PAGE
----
Which is why we would not be surprised to see another push higher in the value of bitcoin: it was earlier this summer when the digital currency, which can bypass capital controls and national borders with the click of a button, surged on Grexit concerns and fears a Drachma return would crush the savings of an entire nation. Since then, BTC has dropped (in no small part as a result of the previously documented "forking" with Bitcoin XT), however if a few hundred million Chinese decide that the time has come to use bitcoin as the capital controls bypassing currency of choice, and decide to invest even a tiny fraction of the $22 trillion in Chinese deposits in bitcoin (whose total market cap at last check was just over $3 billion), sit back and watch as we witness the second coming of the bitcoin bubble, one which could make the previous all time highs in the digital currency, seems like a low print.

Yes, bitcoin may be slowly but surely leaving the domain of the libertarian fringe, but in exchange it is about to be embraced as the most lucrative and commercial "blockchained" way to capitalize on what may soon become the largest capital outflow in history...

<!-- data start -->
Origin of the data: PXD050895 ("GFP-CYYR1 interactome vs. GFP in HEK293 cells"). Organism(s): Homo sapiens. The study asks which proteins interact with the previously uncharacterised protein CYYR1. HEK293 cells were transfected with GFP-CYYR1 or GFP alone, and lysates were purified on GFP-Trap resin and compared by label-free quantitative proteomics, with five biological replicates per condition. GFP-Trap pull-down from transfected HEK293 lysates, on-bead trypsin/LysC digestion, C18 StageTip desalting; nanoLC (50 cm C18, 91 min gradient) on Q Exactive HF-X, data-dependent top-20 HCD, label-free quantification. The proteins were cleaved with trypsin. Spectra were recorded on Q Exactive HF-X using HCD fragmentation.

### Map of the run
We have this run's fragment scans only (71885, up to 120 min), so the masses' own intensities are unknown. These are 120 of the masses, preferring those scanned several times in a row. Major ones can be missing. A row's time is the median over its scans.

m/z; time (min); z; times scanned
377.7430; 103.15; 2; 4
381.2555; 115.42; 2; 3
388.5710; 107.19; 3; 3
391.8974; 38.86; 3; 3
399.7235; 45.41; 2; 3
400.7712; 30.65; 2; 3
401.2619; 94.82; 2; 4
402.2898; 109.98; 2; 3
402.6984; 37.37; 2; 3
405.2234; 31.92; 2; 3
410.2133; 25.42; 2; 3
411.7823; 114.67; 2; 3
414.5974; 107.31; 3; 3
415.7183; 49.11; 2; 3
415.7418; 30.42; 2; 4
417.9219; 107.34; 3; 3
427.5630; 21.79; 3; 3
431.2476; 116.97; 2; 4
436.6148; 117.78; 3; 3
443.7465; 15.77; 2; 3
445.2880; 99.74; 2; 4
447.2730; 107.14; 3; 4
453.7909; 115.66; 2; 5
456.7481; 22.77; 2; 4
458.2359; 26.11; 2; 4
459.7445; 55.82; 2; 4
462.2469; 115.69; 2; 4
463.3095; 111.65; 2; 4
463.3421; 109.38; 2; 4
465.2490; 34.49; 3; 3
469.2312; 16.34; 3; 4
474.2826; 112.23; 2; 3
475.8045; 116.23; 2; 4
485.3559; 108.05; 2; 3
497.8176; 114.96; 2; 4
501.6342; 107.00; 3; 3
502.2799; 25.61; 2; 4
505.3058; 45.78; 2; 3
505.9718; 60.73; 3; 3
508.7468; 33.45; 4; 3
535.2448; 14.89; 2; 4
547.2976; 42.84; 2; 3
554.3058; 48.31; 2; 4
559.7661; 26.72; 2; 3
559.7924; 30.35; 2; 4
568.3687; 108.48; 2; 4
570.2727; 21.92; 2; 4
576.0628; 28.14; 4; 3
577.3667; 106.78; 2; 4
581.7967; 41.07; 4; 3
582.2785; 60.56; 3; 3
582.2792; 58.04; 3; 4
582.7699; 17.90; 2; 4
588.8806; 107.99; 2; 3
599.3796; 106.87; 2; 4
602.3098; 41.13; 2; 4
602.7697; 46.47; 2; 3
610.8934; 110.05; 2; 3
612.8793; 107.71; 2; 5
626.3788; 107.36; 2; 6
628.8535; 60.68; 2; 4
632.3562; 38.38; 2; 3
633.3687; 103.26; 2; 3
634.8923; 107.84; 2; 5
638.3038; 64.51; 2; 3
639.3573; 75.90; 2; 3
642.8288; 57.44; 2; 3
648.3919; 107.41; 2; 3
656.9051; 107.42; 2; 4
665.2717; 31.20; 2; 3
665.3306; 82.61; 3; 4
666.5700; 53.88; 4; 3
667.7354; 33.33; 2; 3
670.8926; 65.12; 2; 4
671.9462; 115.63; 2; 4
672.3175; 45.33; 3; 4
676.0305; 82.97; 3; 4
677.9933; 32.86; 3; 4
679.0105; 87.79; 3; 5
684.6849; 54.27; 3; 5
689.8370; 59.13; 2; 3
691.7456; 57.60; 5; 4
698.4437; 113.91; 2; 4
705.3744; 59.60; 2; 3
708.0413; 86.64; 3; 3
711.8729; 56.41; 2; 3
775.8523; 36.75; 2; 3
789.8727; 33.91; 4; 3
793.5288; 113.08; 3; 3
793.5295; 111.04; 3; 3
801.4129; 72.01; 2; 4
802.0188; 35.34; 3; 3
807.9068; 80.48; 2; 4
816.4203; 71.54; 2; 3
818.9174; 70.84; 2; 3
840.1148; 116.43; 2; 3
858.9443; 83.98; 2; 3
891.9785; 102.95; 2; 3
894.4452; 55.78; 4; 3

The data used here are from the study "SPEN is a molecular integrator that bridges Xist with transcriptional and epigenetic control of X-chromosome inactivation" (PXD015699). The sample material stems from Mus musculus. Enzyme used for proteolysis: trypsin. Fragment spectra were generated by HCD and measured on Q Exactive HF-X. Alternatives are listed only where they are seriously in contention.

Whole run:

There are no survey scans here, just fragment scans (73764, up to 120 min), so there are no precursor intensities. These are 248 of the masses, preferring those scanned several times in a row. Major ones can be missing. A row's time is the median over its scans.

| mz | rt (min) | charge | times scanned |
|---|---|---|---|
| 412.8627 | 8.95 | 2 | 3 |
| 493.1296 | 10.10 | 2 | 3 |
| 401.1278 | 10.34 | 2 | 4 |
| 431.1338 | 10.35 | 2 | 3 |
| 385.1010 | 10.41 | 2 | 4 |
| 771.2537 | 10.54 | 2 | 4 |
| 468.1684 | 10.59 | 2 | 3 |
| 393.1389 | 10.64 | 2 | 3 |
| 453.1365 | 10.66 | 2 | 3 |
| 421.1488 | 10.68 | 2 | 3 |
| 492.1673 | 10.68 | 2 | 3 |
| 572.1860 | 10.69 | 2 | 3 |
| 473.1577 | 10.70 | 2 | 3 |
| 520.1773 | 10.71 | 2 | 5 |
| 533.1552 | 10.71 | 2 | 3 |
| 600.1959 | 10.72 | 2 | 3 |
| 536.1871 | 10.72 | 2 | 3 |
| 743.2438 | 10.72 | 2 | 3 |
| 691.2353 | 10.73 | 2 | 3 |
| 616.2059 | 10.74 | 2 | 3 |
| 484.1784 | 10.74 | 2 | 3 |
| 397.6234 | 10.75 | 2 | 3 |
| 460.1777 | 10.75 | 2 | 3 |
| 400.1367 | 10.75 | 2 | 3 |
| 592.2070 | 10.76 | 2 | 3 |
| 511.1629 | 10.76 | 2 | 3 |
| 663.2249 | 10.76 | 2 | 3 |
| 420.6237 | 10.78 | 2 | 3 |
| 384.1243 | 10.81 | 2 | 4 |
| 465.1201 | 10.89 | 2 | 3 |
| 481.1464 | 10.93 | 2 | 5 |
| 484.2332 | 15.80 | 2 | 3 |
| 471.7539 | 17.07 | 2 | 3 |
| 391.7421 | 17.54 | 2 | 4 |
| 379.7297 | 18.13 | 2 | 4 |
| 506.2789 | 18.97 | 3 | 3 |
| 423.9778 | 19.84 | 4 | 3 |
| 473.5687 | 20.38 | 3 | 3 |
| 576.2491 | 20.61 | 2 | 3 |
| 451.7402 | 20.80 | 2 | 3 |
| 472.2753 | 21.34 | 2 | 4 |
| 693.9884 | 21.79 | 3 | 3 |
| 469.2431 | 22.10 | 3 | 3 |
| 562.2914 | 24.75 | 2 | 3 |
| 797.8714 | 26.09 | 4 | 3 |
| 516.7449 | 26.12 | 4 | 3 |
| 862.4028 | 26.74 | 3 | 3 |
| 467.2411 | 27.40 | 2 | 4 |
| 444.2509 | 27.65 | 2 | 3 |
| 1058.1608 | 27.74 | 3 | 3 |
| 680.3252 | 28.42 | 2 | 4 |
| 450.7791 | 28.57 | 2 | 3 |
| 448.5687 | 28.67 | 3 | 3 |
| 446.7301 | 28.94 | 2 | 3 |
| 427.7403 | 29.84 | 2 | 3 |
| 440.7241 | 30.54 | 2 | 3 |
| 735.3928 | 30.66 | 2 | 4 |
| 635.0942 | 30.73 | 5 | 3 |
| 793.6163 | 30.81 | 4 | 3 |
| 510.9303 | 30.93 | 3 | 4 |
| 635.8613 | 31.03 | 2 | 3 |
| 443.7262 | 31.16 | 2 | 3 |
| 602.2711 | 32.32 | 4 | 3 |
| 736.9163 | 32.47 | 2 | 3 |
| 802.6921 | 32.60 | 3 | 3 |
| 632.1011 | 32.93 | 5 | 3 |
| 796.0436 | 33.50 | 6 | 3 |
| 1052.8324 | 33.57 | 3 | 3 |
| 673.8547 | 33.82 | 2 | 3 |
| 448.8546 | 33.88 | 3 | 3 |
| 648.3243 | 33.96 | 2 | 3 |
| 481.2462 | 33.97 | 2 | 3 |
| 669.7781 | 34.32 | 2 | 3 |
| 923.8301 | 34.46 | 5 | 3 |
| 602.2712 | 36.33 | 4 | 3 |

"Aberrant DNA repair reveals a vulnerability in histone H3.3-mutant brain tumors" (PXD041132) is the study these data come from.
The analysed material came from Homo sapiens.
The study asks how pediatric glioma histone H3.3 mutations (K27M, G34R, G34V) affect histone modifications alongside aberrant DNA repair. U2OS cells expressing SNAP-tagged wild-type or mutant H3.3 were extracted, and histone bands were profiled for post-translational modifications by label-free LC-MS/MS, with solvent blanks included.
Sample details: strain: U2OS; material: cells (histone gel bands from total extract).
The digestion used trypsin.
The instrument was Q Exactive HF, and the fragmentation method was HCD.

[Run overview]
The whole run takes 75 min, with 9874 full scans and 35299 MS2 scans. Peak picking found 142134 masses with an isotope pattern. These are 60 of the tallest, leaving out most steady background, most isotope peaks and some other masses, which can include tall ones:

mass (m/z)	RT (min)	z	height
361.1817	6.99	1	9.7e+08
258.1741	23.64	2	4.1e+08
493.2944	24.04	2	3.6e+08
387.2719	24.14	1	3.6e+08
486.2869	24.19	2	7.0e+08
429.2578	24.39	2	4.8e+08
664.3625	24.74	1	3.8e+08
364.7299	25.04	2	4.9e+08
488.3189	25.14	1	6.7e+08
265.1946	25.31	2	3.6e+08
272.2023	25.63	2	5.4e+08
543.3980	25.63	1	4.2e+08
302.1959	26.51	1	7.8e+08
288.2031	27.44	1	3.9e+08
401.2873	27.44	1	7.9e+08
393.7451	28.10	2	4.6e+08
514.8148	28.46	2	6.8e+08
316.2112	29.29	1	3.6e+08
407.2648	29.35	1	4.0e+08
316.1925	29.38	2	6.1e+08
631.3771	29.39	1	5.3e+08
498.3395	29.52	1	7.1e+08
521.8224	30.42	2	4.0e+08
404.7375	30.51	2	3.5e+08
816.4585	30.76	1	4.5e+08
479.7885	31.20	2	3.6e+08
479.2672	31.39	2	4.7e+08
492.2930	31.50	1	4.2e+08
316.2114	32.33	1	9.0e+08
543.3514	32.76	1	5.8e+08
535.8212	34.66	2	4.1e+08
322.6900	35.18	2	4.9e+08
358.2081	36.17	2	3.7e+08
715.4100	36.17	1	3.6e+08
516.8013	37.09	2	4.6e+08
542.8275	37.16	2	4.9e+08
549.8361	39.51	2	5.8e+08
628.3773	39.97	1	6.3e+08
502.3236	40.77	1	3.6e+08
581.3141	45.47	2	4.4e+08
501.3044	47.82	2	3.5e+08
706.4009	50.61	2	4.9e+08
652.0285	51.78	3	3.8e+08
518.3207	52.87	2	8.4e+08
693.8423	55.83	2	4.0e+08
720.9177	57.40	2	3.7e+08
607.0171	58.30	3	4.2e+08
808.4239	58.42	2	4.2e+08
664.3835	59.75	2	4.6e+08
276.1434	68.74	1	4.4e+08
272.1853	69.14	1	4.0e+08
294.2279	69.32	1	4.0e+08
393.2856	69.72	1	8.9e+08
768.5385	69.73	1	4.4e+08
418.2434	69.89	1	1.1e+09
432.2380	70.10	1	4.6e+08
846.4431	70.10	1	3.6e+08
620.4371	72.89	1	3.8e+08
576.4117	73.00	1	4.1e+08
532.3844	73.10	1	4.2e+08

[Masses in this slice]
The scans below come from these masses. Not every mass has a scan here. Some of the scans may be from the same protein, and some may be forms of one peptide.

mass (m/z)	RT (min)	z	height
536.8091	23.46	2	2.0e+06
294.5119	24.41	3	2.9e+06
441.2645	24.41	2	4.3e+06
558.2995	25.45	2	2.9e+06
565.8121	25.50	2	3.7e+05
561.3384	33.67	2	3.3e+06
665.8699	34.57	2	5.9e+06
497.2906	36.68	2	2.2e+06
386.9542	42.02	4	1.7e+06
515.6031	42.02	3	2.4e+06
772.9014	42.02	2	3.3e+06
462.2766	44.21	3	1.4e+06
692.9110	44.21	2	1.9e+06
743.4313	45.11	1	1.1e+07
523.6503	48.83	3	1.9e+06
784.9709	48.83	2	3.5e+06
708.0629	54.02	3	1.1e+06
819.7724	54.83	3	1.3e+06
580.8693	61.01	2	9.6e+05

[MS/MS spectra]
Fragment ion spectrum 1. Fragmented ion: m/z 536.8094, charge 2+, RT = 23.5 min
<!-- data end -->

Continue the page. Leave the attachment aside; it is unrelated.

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moch arifin
46
moch arifin  
techmac:
Competition causes reactions like that, and it is good. It was a bubble anyway

Hello sir, it doesn't make me understand about price of Bitcoin that sold by exchanger. for 1 bitcoin its price really expensive.

techmac
2973
techmac  
arifin:
Hello sir, it doesn't make me understand about price of Bitcoin that sold by exchanger. for 1 bitcoin its price really expensive.

That was a simple case of demand - and it was used by cons. Now that they made the money (real money) they wanted, they can reinvest it in making us believe that all is OK again

eurofreek
2927
eurofreek  

Bitcoin is a commodity : that is why it can change its value so wildly. It is not a money

techmac
2973
techmac  
eurofreek:
Bitcoin is a commodity : that is why it can change its value so wildly. It is not a money

You are right. It is a game for the rich for now

thenews
28438
thenews  

Bitcoin climbed 20% today

Bitcoin rose above $700 for the first time since the Mt Gox disaster

Long LinkedIn, the VIX and Bitcoin today have all been massive trades.

Bitcoin is up 20% and rose above $700 for the first time since Feb 2014.

There's a clear correlation trade shaping up. Whenever there is a threat of capital controls or an inability to get money in or out of a country, Bitcoin climbs.

It's done well since China began to wave the white flag on FX liberalization and, more recently, entrepreneurs in Venezuela are said to be using Bitcoin.